The spate of articles on high-priced private treatment programs that are dominating the nation’s airwaves with misinformation and scintillating details about people still struggling with addiction are incredibly one-sided. They certainly aren’t helping people who still need help, or their families, find the pathway to recovery that will help more people experience the reality of a new life, reunited with family and community, in long-term recovery from addiction to alcohol or other drugs.
A recent New York Times article, “Stars Check In, Stars Check Out,” summarized June 18 by Join Together with the headline “Little Evidence That Costly Treatment Programs Work,” is a case in point. “Part of the problem in talking about a success rate is you’re talking to an alcoholic to gather that information, who is ready to lie and not give you accurate facts,” said Richard Rogg, owner of Promises, a facility in Malibu. The reporter failed to challenge Rogg’s derogatory comment about people in the recovery community. According to a 2007 report from the federal government’s Substance Abuse and Mental Health Services Administration (SAMHSA), researchers found that the vast majority of tobacco and other drug users accurately report their own consumption.
This media coverage is shaping how the public and policymakers think about people who need help and people in long-term recovery. Over 22 million Americans are still struggling with addiction. They need information that will move them to commit to a recovery path and the ability and support to get the treatment and recovery supports that they need.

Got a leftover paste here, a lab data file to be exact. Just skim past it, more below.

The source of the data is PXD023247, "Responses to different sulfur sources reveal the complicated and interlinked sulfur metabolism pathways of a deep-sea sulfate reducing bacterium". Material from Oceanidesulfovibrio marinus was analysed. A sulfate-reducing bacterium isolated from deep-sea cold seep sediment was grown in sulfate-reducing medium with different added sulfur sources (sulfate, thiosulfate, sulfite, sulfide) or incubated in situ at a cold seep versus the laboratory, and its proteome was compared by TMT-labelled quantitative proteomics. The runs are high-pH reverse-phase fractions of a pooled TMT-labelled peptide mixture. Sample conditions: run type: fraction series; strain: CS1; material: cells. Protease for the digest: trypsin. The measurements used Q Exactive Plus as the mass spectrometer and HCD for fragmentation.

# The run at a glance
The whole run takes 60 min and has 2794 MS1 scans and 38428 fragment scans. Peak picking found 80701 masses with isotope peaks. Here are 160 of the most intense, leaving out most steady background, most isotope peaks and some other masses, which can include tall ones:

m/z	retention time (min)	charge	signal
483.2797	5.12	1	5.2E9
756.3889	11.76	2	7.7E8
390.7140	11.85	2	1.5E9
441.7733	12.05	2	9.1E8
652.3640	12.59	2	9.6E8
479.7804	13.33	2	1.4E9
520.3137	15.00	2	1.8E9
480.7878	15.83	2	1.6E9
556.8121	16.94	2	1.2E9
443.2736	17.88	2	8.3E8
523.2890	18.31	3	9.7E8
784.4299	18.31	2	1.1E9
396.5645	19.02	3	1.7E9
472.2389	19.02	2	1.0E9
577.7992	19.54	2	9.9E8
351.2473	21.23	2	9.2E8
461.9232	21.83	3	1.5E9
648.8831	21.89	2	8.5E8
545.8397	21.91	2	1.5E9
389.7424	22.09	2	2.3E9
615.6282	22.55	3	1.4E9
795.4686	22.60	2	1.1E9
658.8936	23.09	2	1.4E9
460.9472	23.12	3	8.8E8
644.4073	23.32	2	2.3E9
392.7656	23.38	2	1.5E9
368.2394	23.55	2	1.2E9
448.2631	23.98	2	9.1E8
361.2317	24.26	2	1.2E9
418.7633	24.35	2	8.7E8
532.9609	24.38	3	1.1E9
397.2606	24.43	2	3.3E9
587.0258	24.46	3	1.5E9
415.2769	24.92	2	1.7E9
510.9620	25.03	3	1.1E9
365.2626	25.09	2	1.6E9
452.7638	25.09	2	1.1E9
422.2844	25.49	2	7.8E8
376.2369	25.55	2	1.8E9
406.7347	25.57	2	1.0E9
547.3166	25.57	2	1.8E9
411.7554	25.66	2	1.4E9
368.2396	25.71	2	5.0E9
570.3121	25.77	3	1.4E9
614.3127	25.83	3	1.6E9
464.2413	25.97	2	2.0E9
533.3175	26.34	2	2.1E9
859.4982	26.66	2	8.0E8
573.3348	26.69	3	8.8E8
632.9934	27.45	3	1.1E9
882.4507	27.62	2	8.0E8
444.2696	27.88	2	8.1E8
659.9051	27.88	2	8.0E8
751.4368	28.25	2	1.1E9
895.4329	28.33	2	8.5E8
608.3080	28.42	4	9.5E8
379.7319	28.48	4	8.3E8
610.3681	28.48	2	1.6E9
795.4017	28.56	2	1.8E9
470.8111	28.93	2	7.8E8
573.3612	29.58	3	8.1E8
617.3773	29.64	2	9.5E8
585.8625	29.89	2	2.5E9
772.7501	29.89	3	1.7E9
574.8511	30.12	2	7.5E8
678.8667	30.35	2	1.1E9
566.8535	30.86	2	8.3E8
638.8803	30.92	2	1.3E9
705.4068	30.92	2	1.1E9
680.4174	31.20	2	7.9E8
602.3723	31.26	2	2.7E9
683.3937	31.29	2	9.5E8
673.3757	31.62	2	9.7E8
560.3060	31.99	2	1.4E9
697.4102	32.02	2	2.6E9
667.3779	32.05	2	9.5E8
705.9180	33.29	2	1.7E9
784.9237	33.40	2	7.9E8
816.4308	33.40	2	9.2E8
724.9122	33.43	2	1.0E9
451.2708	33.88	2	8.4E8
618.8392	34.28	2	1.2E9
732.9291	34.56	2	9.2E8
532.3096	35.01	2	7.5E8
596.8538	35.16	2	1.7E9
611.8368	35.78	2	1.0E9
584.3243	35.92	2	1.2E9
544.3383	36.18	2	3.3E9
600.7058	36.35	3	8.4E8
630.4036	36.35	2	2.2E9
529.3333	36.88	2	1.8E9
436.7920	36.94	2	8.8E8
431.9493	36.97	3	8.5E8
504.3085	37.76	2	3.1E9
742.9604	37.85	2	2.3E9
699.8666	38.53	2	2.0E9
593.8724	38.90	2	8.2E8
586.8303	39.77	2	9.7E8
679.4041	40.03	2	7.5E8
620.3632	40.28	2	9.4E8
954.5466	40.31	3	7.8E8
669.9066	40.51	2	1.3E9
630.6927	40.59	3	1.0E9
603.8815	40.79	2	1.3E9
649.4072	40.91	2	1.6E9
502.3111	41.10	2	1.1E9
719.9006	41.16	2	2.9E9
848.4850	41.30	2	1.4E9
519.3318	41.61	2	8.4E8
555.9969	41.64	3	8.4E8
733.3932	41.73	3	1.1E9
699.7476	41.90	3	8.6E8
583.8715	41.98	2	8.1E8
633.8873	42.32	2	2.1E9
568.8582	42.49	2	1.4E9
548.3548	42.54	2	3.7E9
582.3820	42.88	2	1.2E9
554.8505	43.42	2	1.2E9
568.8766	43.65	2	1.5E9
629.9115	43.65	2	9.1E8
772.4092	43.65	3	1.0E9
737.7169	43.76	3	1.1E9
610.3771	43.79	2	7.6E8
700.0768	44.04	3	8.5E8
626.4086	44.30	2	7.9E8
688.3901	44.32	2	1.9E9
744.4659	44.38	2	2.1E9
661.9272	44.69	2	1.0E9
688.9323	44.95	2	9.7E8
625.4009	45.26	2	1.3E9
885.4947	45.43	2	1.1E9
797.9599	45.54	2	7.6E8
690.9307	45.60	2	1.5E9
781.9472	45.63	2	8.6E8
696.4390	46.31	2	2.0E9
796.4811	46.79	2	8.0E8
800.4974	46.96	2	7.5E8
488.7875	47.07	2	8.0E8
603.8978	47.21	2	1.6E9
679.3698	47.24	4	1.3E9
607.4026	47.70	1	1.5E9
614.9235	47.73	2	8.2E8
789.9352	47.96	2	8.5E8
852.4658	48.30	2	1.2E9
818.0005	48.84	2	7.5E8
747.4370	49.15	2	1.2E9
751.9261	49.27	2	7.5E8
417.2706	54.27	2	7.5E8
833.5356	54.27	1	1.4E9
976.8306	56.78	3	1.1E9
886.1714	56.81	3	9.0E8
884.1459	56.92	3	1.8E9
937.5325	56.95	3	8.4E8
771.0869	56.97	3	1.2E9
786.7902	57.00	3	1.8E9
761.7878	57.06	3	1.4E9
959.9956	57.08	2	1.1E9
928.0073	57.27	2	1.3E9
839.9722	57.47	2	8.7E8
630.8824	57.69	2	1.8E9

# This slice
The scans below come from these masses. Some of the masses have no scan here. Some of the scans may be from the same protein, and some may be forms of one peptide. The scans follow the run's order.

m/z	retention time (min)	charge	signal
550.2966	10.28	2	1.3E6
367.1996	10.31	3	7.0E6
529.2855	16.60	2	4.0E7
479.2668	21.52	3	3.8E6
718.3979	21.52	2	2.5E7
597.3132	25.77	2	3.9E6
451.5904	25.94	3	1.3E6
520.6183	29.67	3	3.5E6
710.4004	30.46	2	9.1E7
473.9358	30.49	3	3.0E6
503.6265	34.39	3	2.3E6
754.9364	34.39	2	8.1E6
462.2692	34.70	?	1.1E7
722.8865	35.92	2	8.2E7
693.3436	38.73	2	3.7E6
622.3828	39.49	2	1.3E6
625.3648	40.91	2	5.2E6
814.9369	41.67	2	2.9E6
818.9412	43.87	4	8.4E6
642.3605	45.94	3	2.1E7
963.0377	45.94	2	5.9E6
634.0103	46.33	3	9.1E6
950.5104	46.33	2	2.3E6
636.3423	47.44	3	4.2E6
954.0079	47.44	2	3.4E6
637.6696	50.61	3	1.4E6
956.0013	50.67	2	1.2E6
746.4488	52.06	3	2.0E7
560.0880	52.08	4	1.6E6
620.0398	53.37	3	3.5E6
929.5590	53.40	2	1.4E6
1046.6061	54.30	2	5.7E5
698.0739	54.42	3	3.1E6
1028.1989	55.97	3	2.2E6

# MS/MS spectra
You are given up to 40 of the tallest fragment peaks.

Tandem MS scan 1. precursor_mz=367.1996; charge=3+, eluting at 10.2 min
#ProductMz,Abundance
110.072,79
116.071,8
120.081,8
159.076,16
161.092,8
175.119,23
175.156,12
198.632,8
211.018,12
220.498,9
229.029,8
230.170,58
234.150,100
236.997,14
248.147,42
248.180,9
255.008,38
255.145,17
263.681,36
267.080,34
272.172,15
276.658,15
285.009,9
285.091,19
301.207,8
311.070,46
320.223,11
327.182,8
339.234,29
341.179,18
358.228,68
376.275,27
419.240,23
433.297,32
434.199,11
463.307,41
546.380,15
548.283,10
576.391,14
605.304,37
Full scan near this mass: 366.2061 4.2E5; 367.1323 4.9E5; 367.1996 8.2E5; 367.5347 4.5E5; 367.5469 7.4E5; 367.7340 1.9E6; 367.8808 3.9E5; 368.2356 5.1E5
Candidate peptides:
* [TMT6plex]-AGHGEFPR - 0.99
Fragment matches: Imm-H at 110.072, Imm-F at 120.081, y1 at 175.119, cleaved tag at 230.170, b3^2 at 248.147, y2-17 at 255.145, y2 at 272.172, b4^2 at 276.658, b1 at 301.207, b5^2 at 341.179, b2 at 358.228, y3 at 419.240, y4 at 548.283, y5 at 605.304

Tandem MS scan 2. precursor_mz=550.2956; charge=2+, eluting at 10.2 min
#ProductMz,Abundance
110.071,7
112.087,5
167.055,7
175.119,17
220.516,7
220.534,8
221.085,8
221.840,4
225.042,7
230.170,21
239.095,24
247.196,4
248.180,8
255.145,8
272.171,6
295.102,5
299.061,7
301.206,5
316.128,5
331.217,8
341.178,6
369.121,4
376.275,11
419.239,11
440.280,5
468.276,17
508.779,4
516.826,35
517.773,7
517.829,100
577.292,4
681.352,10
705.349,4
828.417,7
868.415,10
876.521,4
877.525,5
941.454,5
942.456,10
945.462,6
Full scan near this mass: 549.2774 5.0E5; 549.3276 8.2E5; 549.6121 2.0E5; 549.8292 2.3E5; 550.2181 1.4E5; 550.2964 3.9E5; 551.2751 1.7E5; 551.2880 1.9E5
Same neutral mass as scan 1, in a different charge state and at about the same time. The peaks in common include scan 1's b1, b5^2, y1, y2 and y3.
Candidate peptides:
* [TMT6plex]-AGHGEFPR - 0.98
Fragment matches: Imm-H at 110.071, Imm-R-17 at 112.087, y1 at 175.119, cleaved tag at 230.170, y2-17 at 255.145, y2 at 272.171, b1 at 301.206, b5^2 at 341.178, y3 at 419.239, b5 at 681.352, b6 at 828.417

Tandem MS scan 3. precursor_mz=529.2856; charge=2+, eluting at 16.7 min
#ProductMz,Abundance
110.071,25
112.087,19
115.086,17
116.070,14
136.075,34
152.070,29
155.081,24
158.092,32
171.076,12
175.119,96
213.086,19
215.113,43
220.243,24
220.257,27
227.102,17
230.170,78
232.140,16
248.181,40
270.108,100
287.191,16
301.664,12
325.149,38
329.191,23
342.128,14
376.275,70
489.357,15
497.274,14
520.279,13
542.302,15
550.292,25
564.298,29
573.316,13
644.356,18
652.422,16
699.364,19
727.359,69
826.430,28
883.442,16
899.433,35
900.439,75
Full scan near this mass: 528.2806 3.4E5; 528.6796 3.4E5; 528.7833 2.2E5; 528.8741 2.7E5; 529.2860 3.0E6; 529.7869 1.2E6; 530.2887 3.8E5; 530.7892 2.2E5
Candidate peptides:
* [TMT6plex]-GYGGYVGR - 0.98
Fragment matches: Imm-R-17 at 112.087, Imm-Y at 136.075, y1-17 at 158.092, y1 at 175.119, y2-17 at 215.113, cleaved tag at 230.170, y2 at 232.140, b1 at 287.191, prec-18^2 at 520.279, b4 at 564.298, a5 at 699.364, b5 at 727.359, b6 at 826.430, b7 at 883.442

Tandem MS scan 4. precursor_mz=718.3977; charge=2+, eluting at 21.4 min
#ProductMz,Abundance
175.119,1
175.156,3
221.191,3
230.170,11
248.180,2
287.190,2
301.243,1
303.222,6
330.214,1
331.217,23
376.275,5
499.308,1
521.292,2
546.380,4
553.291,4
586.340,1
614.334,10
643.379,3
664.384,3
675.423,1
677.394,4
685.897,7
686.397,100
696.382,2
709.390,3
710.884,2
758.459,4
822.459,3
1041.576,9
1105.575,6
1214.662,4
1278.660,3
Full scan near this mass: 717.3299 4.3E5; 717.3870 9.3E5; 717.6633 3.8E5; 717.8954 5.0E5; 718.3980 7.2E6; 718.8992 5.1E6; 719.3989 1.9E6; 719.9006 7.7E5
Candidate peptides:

One of those paths is 12 step programs like Alcoholics Anonymous and Narcotics Anonymous. They don’t cost $49,000 a month, the amount that Lindsay Lohan was shelling out at Promises. According to the National Survey on Drug Use and Health, in 2005, more than half of the 2.3 million persons aged 12 or older who received specialty substance use treatment in the past year also received “treatment” (our quote) at a self-help group (1.4 million persons). This number doesn’t include the millions of Americans who are in long-term recovery from addiction through participation in a 12-step program such as Alcoholics Anonymous.
There is even research on the fiscal benefit of self-help or 12-step group involvement in recovery. According to a recent paper by Keith Humphreys and Rudolf Moos, “Actively promoting self-help group involvement may therefore be a useful clinical practice for helping addicted patients recover in a time of constrained fiscal resources.”
We’ll give the New York Times reporter her due, however, when it comes to our failure to provide reliable information about the many pathways to recovery to the public. Our government spends millions of dollars each year to research every facet of our nation’s alcohol and drug using — alcohol, heroin, other opiates, cocaine, marijuana, hashish, methamphetamines, tranquilizers, sedatives, hallucinogens, PCP, inhalants — how often people use it, their age, their ethnicity, their — you name it.
It’s time to invest some of that money in finding out and educating the public about the growing numbers of effective pathways to recovery and the types of recovery supports that will help people sustain their recovery. We need to remove policy barriers that make it difficult for people to get their lives back on track once they are no longer using alcohol or other drugs. To make recovery a reality for even more Americans, let’s respect and honor those in long-term recovery and their families. It is their stories about the reality of long-term recovery that will inform the misinformed and help others find the pathway that will work for them.
Pat Taylor is the Executive Director of Faces & Voices of Recovery.